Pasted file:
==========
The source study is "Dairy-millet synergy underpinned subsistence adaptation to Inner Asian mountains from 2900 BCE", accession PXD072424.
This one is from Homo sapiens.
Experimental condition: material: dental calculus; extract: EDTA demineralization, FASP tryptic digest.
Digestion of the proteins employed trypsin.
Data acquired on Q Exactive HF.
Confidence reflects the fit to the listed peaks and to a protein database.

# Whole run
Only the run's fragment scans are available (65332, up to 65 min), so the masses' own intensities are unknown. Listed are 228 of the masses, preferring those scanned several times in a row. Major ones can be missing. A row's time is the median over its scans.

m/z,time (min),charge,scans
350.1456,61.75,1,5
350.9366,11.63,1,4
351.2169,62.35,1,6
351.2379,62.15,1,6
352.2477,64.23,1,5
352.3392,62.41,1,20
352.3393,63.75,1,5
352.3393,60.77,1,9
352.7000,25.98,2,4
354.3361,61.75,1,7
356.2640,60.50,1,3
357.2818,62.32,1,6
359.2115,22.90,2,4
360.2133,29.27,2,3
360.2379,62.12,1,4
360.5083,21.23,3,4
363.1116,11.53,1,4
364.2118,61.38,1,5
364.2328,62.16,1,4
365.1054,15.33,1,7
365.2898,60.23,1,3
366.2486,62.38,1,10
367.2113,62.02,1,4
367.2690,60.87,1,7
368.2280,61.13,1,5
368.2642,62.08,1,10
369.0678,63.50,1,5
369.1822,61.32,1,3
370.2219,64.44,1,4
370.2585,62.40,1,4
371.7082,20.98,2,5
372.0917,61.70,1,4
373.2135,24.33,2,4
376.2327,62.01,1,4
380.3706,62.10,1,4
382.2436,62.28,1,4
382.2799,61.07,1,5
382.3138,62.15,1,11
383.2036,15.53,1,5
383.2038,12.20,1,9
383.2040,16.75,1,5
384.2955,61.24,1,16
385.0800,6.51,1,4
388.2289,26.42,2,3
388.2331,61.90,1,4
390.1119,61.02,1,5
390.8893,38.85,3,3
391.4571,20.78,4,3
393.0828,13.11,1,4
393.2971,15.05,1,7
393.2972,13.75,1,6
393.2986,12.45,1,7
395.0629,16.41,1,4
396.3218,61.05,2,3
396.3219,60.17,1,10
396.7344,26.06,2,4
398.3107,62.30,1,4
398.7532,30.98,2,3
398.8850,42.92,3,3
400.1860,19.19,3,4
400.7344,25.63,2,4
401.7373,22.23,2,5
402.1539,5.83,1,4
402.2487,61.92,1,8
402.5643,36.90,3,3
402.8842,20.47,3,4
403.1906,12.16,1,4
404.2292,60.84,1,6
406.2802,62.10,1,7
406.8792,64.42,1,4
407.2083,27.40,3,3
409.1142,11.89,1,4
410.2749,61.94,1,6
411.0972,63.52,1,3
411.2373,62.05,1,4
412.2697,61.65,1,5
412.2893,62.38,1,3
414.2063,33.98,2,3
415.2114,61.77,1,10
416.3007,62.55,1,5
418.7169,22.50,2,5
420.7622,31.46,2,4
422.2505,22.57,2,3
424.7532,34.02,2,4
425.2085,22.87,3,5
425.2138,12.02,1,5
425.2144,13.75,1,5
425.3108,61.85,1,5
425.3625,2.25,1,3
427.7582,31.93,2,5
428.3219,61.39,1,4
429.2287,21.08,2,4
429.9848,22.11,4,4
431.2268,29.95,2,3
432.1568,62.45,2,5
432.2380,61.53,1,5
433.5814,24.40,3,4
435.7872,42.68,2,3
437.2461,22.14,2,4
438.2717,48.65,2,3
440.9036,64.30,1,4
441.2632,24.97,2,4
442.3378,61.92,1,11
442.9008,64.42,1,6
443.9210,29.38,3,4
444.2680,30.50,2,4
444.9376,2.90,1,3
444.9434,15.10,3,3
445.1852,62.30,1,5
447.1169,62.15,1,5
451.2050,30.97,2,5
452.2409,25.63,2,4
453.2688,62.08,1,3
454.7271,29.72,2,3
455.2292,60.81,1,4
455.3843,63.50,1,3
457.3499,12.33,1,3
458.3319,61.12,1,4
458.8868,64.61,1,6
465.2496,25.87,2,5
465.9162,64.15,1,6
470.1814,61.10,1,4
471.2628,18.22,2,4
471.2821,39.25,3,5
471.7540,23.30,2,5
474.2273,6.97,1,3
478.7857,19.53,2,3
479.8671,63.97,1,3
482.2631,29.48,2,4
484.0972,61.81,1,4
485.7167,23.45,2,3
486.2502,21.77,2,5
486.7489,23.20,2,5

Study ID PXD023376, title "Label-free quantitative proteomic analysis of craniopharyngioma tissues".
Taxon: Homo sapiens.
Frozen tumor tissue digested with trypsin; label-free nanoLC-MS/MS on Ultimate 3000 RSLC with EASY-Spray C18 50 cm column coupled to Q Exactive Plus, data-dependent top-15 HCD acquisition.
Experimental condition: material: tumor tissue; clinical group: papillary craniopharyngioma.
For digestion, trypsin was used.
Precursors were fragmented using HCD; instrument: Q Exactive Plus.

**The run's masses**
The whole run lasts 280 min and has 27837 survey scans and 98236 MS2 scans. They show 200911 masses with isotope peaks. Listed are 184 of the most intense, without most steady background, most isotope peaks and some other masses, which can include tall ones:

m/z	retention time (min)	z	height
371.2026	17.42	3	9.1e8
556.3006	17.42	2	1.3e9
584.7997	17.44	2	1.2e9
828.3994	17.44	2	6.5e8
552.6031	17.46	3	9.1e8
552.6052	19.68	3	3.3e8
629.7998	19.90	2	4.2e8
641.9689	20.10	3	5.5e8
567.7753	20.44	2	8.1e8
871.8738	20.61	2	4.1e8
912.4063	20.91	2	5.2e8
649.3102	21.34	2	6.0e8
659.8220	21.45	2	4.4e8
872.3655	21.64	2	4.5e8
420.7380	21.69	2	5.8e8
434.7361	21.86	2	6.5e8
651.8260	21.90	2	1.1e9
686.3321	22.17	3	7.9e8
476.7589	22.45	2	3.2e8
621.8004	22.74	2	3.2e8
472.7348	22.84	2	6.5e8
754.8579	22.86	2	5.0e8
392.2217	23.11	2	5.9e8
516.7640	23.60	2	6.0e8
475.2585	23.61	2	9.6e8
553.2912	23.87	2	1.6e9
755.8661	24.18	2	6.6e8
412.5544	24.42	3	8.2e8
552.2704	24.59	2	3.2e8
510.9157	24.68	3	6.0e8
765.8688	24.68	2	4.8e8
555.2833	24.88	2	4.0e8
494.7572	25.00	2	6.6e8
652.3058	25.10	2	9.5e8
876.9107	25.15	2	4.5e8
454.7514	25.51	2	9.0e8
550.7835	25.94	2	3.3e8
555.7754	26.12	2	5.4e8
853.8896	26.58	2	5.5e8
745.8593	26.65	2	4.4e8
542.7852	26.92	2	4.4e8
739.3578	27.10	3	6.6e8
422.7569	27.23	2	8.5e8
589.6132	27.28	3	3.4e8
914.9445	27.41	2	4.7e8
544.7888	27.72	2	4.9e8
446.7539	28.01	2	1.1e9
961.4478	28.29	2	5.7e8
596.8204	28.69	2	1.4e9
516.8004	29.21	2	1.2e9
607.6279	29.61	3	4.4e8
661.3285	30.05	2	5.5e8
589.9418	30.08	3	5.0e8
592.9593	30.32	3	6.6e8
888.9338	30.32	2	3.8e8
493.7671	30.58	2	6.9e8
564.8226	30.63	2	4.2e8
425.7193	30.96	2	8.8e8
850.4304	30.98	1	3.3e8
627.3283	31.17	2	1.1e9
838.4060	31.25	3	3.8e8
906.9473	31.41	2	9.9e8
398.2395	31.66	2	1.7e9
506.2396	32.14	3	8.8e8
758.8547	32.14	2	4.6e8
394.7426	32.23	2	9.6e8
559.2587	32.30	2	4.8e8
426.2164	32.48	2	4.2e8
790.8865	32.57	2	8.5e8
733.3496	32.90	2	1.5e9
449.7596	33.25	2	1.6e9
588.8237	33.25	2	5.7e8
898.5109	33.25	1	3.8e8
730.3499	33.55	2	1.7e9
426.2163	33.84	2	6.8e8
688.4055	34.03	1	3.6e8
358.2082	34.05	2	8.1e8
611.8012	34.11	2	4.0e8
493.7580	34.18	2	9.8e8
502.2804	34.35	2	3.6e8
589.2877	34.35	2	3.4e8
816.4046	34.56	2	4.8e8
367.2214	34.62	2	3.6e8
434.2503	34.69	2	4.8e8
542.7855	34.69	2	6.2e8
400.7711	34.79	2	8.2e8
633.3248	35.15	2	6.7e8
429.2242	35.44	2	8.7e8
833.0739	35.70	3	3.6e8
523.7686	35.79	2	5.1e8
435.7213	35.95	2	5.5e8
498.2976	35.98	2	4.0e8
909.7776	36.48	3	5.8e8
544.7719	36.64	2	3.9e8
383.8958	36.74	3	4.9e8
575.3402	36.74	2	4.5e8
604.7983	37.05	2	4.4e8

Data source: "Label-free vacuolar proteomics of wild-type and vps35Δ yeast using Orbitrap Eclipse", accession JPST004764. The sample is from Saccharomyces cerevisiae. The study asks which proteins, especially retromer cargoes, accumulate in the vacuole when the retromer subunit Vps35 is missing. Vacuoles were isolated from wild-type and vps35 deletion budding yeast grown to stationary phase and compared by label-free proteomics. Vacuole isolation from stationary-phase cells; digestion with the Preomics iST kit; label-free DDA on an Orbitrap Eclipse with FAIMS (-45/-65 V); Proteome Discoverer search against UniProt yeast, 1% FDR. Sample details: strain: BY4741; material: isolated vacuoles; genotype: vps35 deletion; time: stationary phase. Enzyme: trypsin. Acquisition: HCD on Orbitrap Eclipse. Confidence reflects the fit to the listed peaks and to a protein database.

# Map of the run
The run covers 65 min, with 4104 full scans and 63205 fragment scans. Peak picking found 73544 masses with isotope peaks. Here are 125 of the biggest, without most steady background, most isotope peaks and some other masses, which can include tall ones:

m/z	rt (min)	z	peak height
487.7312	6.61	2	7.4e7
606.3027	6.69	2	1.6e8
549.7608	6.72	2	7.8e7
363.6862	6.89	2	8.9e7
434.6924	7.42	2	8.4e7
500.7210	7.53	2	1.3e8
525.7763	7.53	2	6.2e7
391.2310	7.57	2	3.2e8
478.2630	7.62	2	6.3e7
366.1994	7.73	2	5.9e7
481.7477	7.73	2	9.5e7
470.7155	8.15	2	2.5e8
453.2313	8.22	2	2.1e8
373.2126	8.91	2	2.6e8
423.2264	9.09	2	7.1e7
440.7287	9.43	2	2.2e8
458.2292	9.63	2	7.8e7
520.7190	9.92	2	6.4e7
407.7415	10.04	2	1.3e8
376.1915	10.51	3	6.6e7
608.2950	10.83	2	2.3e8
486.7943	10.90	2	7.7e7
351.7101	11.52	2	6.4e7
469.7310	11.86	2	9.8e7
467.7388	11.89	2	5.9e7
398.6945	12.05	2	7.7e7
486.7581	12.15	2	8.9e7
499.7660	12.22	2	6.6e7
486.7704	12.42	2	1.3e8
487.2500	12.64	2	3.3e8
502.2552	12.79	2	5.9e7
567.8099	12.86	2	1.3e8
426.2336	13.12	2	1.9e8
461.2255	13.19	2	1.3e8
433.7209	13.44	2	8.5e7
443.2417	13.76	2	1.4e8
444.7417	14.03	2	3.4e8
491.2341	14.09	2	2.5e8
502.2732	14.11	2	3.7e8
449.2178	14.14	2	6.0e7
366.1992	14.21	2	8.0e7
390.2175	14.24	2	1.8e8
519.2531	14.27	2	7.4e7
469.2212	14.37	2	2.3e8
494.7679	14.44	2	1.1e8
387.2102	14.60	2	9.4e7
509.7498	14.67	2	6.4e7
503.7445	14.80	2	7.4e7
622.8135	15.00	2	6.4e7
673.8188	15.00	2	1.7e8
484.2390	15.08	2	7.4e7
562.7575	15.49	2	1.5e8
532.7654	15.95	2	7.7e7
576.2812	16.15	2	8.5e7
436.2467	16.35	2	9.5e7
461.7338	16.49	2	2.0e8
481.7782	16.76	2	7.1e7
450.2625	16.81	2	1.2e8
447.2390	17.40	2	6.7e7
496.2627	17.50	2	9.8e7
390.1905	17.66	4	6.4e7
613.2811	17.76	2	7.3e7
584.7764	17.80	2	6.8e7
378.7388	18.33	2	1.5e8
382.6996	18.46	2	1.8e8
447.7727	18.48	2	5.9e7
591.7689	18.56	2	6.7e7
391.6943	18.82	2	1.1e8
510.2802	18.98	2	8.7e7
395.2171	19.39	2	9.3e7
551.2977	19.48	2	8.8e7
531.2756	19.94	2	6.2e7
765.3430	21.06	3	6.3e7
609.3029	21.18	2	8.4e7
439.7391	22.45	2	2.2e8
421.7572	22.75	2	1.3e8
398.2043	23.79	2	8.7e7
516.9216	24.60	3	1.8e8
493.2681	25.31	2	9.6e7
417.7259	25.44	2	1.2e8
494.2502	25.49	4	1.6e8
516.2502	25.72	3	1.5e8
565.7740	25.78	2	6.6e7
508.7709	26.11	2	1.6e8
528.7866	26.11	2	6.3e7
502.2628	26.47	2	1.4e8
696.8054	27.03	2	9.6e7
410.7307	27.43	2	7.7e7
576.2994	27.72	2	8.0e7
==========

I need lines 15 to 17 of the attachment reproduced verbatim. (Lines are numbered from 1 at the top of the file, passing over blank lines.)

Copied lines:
352.3392,62.41,1,20
352.3393,63.75,1,5
352.3393,60.77,1,9